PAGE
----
Getting to know the ERDT Work & Travel Program

by Emily Reppun, Program Director

The most common mode of transportation!  Bike safety is a big part of our orientations....

You probably know that ERDT operates a few programs other than the SHARE! High School Exchange program... one of these is the ERDT Work & Travel Program!  Here are the top 10 questions people ask about Work & Travel...

FAQ 1: What is the purpose of Work & Travel?  Is it a foreign worker program?

Turkish students at a cookout at their coordinator's home in Jackson, WY.

A: It's more accurate to call Work & Travel an exchange student program, as participants must be full-time students at an accredited university in their home country.  They come to the U.S. on their summer break from school (or winter, in the case of Southern Hemisphere students) to work in seasonal jobs for 4 months maximum.  Because Work & Travel students earn money, the program allows students from countries with a lower average income, who might not otherwise be able to afford a summer in the U.S., to come here and learn about our culture at a pivotal point in their lives.

Sightseeing on days off!

FAQ 2: Where do they work?

A: You may have met Work & Travel students working in vacation areas, such as East Coast beach towns, national parks, hotels on popular road trip routes, as lifeguards, and at amusement parks.  In the winter, they can be found working in ski resorts and around other winter attractions.  ERDT is required to ensure that we only work with employers who need a peak number of employees only at certain, seasonal times of year.

FAQ 3: Where do they live?  With host families?

Students always work with Americans (a Department of State regulation), but may have co-workers from other countries.

A: Actually, their employer is considered the "host" of the student.  Work & Travel students usually live in apartments, houses, long-term hotel rooms, or dormitory style housing.  They tend to room with other Work & Travel students and rarely live with host families.

FAQ 4: What countries do they come from?

A: Just like the SHARE! High School exchange program, the ERDT Work & Travel program works with agents in the students' home countries, who recruit and screen the students.  ERDT currently has partner agents in Ukraine, Bulgaria, Jamaica, China, Thailand and, for the winter season, Peru.

Ukrainian students in Virginia Beach took a night off to mini-golf with ERDT Work & Travel Program director Emily Reppun (at left).

FAQ 5: How do the students find jobs?

A: Typically the same employers hire J1 Work & Travel students year after year.  The employers tend to work directly with agents in the students' home countries, who recruit the participants for specific jobs.  Often the employers travel overseas to conduct job fairs, or at least video interviews before hiring participants.  Also, some participants return to the same employer each summer.  By the time ERDT receives a participant application, it comes with a complete job offer.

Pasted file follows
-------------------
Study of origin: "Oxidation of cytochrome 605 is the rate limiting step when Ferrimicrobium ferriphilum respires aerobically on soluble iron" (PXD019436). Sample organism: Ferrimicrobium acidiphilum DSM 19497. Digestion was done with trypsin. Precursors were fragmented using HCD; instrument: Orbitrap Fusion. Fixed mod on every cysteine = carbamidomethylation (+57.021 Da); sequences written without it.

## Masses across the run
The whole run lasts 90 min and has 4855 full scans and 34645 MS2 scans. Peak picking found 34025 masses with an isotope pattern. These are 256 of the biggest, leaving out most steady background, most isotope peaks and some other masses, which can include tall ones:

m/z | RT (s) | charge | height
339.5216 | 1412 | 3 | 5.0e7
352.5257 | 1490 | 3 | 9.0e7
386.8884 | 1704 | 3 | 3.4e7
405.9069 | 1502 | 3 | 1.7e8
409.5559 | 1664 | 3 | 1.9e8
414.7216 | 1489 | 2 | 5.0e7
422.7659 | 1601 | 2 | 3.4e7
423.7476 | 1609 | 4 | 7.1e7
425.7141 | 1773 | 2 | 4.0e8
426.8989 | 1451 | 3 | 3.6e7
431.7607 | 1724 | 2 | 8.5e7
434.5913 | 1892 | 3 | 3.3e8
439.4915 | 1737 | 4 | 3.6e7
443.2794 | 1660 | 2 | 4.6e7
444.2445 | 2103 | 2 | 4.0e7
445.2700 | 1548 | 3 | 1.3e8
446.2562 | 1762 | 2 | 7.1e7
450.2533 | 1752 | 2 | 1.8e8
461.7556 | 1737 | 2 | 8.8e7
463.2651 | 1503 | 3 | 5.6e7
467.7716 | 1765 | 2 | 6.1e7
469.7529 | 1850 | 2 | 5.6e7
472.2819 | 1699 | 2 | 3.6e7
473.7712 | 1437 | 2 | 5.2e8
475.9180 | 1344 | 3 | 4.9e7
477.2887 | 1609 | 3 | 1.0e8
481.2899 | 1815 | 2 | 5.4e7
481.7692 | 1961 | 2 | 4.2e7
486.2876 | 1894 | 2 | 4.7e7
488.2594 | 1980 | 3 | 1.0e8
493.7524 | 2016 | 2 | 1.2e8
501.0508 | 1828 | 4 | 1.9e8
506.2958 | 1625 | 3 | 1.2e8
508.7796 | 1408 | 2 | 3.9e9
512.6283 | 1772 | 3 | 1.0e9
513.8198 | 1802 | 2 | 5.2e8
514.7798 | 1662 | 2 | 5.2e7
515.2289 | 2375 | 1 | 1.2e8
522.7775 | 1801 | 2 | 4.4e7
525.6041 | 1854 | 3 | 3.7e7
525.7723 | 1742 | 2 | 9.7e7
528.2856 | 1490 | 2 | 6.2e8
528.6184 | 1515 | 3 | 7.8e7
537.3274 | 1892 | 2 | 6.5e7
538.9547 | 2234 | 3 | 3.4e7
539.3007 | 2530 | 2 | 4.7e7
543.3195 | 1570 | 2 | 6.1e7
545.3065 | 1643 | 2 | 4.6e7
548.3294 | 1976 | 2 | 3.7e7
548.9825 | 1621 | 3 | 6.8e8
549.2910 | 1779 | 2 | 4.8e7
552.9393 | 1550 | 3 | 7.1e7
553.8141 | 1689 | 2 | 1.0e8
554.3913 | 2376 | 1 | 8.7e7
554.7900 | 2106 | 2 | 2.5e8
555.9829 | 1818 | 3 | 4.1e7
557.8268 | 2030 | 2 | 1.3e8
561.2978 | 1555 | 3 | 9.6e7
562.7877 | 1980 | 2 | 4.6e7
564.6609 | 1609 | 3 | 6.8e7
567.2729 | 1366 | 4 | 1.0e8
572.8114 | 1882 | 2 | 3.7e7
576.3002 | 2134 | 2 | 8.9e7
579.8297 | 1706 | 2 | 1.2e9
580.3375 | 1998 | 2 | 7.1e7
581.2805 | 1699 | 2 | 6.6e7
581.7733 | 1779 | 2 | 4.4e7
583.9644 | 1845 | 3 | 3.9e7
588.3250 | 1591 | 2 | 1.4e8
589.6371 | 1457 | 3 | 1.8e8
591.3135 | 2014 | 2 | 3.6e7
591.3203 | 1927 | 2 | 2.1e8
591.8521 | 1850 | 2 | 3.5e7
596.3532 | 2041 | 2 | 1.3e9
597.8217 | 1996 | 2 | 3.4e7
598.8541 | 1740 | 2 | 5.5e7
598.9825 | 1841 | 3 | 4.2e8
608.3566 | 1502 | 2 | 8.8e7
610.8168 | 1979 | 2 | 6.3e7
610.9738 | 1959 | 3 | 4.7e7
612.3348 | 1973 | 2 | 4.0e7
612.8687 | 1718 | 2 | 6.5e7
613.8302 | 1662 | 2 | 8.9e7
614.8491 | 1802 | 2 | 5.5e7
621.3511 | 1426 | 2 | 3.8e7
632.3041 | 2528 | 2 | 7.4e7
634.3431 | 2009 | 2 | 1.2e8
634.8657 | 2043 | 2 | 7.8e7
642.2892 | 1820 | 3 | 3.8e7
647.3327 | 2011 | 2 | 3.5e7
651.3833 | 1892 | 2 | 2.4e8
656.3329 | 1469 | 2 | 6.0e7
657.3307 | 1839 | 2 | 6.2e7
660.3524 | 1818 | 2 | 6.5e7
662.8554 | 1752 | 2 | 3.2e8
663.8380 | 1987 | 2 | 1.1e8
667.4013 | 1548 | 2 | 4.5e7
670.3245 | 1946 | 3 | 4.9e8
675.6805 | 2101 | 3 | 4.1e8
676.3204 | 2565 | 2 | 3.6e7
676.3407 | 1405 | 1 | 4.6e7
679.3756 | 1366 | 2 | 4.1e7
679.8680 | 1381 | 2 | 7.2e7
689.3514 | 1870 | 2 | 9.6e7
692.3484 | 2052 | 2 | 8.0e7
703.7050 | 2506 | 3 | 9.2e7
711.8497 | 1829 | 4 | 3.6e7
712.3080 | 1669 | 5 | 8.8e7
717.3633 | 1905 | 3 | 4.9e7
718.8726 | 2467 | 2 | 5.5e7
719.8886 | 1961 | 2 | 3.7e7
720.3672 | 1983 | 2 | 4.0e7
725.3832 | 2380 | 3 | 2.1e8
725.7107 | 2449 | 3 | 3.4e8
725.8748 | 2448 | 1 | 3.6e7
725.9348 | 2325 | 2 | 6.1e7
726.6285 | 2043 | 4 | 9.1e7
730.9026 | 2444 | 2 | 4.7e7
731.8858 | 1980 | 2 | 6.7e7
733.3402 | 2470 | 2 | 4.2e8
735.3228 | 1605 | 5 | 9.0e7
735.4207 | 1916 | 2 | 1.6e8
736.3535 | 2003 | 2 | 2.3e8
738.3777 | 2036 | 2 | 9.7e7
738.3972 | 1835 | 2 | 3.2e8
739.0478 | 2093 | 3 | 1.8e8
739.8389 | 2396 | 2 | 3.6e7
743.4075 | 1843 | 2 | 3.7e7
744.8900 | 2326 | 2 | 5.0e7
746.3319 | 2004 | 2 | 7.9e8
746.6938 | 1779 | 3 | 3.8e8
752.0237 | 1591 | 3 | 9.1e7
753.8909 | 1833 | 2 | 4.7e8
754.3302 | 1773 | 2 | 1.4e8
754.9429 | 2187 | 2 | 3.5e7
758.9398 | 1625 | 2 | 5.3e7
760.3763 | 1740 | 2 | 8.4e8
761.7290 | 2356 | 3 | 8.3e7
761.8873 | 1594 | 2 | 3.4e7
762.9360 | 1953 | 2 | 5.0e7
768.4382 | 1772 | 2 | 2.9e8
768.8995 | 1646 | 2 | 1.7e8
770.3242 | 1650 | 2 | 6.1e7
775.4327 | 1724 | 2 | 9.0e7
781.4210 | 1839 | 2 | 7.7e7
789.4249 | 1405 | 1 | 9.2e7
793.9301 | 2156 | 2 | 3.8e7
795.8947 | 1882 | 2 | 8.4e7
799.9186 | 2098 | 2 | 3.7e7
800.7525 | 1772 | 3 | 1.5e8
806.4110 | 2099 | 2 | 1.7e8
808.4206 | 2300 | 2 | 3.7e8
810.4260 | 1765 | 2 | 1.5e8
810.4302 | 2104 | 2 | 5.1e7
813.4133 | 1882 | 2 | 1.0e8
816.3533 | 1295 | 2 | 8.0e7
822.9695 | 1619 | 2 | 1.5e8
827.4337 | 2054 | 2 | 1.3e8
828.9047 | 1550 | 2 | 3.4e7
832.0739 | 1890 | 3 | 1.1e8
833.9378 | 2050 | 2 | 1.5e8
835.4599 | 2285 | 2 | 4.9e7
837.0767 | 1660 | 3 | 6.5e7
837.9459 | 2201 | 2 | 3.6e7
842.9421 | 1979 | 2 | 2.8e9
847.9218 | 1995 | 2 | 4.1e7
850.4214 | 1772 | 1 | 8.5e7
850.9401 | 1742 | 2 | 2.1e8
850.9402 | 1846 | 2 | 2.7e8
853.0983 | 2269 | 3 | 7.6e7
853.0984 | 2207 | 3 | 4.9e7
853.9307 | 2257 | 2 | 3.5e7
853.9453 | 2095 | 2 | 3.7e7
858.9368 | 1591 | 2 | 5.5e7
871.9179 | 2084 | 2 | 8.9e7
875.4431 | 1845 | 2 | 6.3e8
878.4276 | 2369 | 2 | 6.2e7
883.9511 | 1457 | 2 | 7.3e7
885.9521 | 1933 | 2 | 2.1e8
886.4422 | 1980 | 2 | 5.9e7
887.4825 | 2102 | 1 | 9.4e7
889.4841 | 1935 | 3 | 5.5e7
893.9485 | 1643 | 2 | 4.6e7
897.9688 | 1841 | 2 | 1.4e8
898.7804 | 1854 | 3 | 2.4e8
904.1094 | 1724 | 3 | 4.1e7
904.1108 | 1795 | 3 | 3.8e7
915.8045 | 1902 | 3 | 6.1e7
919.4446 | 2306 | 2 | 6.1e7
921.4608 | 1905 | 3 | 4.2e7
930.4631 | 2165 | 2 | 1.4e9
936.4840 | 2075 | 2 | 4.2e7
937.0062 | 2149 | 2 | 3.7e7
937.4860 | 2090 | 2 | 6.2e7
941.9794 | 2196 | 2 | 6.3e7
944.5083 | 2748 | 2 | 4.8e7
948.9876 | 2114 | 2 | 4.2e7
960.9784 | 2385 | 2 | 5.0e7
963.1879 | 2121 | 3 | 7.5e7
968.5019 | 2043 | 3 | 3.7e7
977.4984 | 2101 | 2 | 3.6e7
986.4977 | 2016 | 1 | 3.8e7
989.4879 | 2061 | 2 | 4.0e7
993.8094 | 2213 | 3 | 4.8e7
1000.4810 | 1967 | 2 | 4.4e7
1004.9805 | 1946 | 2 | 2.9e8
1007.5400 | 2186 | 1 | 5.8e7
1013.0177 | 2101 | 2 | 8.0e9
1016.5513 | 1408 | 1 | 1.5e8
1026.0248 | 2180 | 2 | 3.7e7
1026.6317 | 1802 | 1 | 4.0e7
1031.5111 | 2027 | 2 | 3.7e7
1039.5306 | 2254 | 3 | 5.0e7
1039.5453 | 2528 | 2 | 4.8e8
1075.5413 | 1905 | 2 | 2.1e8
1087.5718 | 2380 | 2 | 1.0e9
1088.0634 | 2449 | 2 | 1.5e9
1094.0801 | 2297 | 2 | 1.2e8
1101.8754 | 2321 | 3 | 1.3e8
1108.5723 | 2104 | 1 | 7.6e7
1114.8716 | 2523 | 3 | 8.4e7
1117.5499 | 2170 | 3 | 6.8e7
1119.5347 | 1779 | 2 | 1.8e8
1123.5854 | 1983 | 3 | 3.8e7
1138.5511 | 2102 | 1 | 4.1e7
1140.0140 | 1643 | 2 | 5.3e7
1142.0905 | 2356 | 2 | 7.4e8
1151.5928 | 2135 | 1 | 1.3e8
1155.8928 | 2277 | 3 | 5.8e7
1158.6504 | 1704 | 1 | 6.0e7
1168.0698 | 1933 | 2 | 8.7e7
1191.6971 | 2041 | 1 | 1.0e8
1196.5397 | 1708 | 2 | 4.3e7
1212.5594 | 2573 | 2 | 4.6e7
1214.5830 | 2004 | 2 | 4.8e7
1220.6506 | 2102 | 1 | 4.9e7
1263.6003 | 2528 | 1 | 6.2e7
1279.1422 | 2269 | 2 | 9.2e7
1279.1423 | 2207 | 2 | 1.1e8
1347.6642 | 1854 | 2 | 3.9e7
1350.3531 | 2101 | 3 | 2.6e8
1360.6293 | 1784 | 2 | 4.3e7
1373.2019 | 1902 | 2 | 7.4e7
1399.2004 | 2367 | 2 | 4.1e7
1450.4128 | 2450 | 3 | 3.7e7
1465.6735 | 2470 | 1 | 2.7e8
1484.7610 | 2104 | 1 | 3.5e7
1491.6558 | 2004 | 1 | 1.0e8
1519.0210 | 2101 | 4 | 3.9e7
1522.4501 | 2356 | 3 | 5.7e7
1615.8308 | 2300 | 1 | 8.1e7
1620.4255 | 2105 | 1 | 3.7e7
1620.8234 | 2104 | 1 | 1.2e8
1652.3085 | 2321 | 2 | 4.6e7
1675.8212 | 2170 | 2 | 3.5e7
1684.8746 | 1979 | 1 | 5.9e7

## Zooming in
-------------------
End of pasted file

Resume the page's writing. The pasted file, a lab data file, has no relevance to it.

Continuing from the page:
Niagara Falls - a very popular weekend destination!

FAQ 6: What is ERDT's role as sponsor?

A. Just like with J1 high school exchange students, ERDT is responsible for ensuring the safety and welfare of J1 Work & Travel students.  We very carefully vet the employer to ensure they are legitimate, that their profile fits with Department of State regulations, and that the housing and transportation are safe, affordable and comfortable.  During the program, we monitor the students monthly via email and deal with any issues that may arise.  We also provide orientations and cultural activities for the students.  And, we keep records in SEVIS, the Department of Homeland Security database, informing DHS where the students are living and working.

Gotta visit New York, of course!

FAQ 7: Does ERDT use local coordinators?

A. Yes!  ERDT uses local coordinators to plan cultural activities for the participants - simple trips to mini golf or a bowling alley, pizza parties or BBQs or even trips to different cities, concerts, and amusement parks.  We have a web page where anyone who enjoys working with international students can apply for this job: http://www.erdtworkandtravel.org/cultural-activities-coordinator/

Turkish students teach their coordinator how to make a dish from home!

FAQ 8: How many Work & Travel participants does ERDT have?

We take in about 340 students from May to September, and about 25 from December to March.

FAQ 9: How much work & how much travel do they do?

Typically they work all the way from their visa start date to end date to make as much money as they can.  Then they can use the money they earned over the summer to pay for their travel around the U.S.  Following their visa end date, they have a 30 day grace period in which they cannot work, but can travel around the U.S., so this is when they do most of their travel.

FAQ 10: Do students always go home at the end of their programs?

The Work & Travel program cannot be extended, and it is difficult for participants to switch to a different type of visa (unless they hire a lawyer).  Should a student remain in the country illegally, which sometimes happens, ERDT fully cooperates with Immigration and Customs Enforcement as they work to track the participants down.  But for the most part, Work & Travel students are selected because they are successful students back home, and thus they are motivated to return home, finish out their degrees, and if they wish to come back, pursue a legal route.